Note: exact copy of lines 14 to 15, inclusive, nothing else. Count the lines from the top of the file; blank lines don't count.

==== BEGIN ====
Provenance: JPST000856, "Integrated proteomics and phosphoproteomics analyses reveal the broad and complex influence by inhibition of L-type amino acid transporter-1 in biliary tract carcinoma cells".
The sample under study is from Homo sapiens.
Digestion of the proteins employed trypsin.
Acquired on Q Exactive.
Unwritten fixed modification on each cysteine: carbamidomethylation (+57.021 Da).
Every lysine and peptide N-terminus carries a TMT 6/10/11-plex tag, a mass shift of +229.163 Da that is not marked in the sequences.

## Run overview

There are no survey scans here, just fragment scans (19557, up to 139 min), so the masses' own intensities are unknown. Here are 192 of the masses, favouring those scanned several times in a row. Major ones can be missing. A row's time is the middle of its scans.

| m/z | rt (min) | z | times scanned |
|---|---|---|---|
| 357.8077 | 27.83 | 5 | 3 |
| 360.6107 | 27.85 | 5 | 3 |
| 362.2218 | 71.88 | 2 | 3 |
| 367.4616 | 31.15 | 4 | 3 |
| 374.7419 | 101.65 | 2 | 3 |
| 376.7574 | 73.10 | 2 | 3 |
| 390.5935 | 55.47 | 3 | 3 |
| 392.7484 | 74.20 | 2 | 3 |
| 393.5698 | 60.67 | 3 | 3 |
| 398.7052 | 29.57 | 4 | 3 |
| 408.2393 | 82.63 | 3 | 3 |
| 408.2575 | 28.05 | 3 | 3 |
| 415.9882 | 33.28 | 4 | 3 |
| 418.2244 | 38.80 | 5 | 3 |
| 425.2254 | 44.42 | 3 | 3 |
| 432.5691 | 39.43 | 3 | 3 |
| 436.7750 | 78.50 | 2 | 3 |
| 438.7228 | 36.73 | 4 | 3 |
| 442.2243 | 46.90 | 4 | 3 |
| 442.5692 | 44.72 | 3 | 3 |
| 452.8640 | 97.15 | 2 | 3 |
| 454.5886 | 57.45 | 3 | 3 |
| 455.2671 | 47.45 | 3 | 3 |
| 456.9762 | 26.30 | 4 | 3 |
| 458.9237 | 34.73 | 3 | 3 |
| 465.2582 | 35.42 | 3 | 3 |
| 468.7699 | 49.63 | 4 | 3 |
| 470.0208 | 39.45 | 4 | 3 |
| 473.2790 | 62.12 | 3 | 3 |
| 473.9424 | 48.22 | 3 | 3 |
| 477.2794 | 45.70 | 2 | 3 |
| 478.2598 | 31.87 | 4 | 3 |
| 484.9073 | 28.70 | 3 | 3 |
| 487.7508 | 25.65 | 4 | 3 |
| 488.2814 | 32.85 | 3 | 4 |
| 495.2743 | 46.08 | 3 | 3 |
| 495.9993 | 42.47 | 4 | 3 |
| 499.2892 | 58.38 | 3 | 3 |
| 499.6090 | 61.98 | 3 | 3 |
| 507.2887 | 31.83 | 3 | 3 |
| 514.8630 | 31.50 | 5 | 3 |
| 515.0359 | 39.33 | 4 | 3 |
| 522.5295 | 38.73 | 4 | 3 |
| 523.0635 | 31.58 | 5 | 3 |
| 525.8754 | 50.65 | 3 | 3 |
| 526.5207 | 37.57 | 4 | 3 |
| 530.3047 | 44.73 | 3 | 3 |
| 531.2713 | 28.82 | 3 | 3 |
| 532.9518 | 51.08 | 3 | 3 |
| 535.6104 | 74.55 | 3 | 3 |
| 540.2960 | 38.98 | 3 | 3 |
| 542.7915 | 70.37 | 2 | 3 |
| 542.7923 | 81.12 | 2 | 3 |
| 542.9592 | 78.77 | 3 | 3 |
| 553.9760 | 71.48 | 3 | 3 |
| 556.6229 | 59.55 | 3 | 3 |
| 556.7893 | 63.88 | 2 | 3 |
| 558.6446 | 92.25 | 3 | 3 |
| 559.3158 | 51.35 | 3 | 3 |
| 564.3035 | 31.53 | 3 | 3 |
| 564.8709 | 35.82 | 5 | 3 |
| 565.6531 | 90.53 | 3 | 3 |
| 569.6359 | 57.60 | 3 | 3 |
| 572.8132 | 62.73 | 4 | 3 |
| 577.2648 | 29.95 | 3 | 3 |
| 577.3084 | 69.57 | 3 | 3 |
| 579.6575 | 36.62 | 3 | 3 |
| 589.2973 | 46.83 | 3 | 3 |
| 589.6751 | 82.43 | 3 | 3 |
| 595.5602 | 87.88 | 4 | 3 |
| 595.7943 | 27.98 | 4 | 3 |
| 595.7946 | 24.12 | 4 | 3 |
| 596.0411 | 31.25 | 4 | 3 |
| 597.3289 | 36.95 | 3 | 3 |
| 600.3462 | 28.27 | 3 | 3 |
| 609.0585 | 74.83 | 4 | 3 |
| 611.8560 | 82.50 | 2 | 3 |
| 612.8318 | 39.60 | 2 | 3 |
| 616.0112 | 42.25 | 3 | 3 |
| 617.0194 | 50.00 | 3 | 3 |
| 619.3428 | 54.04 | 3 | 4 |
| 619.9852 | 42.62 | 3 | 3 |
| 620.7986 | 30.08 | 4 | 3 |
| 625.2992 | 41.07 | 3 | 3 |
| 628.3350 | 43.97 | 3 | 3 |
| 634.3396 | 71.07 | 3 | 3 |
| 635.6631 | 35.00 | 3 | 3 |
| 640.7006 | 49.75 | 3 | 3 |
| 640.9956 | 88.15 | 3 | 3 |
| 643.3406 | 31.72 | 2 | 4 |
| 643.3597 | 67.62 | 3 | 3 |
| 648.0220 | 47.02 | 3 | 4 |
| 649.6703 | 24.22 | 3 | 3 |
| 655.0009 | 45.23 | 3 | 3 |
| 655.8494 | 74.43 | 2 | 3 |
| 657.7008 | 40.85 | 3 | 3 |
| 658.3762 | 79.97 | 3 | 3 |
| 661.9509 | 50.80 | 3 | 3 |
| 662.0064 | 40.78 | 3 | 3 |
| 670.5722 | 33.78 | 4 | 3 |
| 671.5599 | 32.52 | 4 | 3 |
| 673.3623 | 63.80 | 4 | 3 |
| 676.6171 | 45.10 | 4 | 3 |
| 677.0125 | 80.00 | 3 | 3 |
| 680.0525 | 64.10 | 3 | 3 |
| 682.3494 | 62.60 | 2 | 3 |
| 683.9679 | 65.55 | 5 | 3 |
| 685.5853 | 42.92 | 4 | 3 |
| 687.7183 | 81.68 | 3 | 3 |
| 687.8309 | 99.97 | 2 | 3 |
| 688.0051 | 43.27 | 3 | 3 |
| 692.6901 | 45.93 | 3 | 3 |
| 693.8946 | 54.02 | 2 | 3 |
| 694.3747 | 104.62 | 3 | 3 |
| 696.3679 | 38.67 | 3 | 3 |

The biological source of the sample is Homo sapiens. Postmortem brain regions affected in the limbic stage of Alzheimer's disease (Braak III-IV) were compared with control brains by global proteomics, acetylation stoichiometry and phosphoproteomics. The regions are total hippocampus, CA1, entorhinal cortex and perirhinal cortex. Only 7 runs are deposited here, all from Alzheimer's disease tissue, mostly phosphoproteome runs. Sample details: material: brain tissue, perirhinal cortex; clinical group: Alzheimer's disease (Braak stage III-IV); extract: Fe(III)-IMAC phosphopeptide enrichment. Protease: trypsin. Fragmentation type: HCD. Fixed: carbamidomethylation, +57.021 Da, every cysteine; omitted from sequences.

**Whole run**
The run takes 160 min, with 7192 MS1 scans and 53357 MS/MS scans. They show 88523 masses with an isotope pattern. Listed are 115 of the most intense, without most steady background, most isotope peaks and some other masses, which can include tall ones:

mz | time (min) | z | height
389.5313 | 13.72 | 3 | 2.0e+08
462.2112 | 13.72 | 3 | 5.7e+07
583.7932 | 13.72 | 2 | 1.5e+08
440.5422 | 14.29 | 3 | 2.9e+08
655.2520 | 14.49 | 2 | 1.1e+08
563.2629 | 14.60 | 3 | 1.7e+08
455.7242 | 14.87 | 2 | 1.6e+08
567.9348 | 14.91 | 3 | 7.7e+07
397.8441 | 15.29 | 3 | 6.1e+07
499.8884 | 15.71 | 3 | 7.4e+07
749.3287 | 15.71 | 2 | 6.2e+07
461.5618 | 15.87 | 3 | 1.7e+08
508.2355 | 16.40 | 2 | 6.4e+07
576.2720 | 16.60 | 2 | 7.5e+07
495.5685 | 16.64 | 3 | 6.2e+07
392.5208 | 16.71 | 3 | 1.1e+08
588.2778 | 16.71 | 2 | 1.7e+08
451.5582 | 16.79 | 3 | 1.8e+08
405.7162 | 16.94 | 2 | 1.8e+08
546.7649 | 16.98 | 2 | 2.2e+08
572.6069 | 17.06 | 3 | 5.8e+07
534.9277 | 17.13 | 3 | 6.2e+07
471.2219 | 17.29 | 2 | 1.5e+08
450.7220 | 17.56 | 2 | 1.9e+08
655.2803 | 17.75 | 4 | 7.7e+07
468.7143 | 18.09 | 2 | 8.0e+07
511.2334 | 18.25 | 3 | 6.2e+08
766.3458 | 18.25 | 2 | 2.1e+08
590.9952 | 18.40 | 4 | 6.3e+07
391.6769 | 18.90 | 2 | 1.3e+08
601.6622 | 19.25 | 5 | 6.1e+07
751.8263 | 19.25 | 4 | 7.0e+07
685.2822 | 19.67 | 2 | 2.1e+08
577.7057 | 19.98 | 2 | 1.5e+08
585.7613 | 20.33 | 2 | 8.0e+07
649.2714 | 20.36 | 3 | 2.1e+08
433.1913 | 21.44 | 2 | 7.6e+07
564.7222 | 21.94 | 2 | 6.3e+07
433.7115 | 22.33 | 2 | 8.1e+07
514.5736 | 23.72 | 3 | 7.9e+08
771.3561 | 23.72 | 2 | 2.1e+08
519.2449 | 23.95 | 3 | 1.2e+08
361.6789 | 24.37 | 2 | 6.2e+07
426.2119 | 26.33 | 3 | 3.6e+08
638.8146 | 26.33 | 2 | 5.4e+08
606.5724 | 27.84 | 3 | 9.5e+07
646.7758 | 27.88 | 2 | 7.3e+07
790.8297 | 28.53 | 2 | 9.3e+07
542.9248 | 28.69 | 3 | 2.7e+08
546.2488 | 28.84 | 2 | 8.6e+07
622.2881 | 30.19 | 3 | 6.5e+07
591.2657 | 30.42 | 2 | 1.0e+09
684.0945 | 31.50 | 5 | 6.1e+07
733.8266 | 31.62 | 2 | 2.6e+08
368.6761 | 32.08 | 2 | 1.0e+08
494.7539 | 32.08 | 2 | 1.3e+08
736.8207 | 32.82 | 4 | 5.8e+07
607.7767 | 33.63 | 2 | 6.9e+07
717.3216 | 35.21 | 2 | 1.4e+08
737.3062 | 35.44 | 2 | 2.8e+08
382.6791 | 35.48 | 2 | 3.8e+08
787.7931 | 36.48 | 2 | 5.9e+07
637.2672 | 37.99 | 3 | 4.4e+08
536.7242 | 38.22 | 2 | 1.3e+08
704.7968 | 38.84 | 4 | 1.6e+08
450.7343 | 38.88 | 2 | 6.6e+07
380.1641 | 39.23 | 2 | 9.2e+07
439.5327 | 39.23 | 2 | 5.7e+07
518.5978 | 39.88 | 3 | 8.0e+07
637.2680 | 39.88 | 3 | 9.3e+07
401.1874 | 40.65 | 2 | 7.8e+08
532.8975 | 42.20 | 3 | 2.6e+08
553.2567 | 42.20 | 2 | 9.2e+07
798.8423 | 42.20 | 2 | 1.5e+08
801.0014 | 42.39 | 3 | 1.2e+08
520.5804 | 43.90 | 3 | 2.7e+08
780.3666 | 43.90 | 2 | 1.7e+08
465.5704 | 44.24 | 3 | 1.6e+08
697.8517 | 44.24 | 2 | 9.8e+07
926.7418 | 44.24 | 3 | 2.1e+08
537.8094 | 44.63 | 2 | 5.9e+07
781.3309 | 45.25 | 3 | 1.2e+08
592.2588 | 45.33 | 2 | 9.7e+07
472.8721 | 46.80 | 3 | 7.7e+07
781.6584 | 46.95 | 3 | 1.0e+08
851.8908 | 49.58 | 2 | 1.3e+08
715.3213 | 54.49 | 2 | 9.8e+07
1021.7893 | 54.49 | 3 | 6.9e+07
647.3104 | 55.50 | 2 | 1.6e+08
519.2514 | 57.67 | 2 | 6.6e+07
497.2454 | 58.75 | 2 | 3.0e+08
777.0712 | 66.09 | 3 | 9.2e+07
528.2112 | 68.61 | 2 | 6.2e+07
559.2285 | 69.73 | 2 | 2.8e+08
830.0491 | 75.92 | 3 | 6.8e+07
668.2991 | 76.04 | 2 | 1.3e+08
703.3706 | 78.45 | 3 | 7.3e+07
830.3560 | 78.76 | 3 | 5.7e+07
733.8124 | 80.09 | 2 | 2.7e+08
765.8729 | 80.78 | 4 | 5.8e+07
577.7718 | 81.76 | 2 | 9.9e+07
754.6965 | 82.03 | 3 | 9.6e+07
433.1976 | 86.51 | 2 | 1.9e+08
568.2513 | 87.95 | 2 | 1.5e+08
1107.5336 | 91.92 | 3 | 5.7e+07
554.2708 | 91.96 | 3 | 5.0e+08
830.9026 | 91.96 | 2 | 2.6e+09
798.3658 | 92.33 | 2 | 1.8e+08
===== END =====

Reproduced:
| 367.4616 | 31.15 | 4 | 3 |
| 374.7419 | 101.65 | 2 | 3 |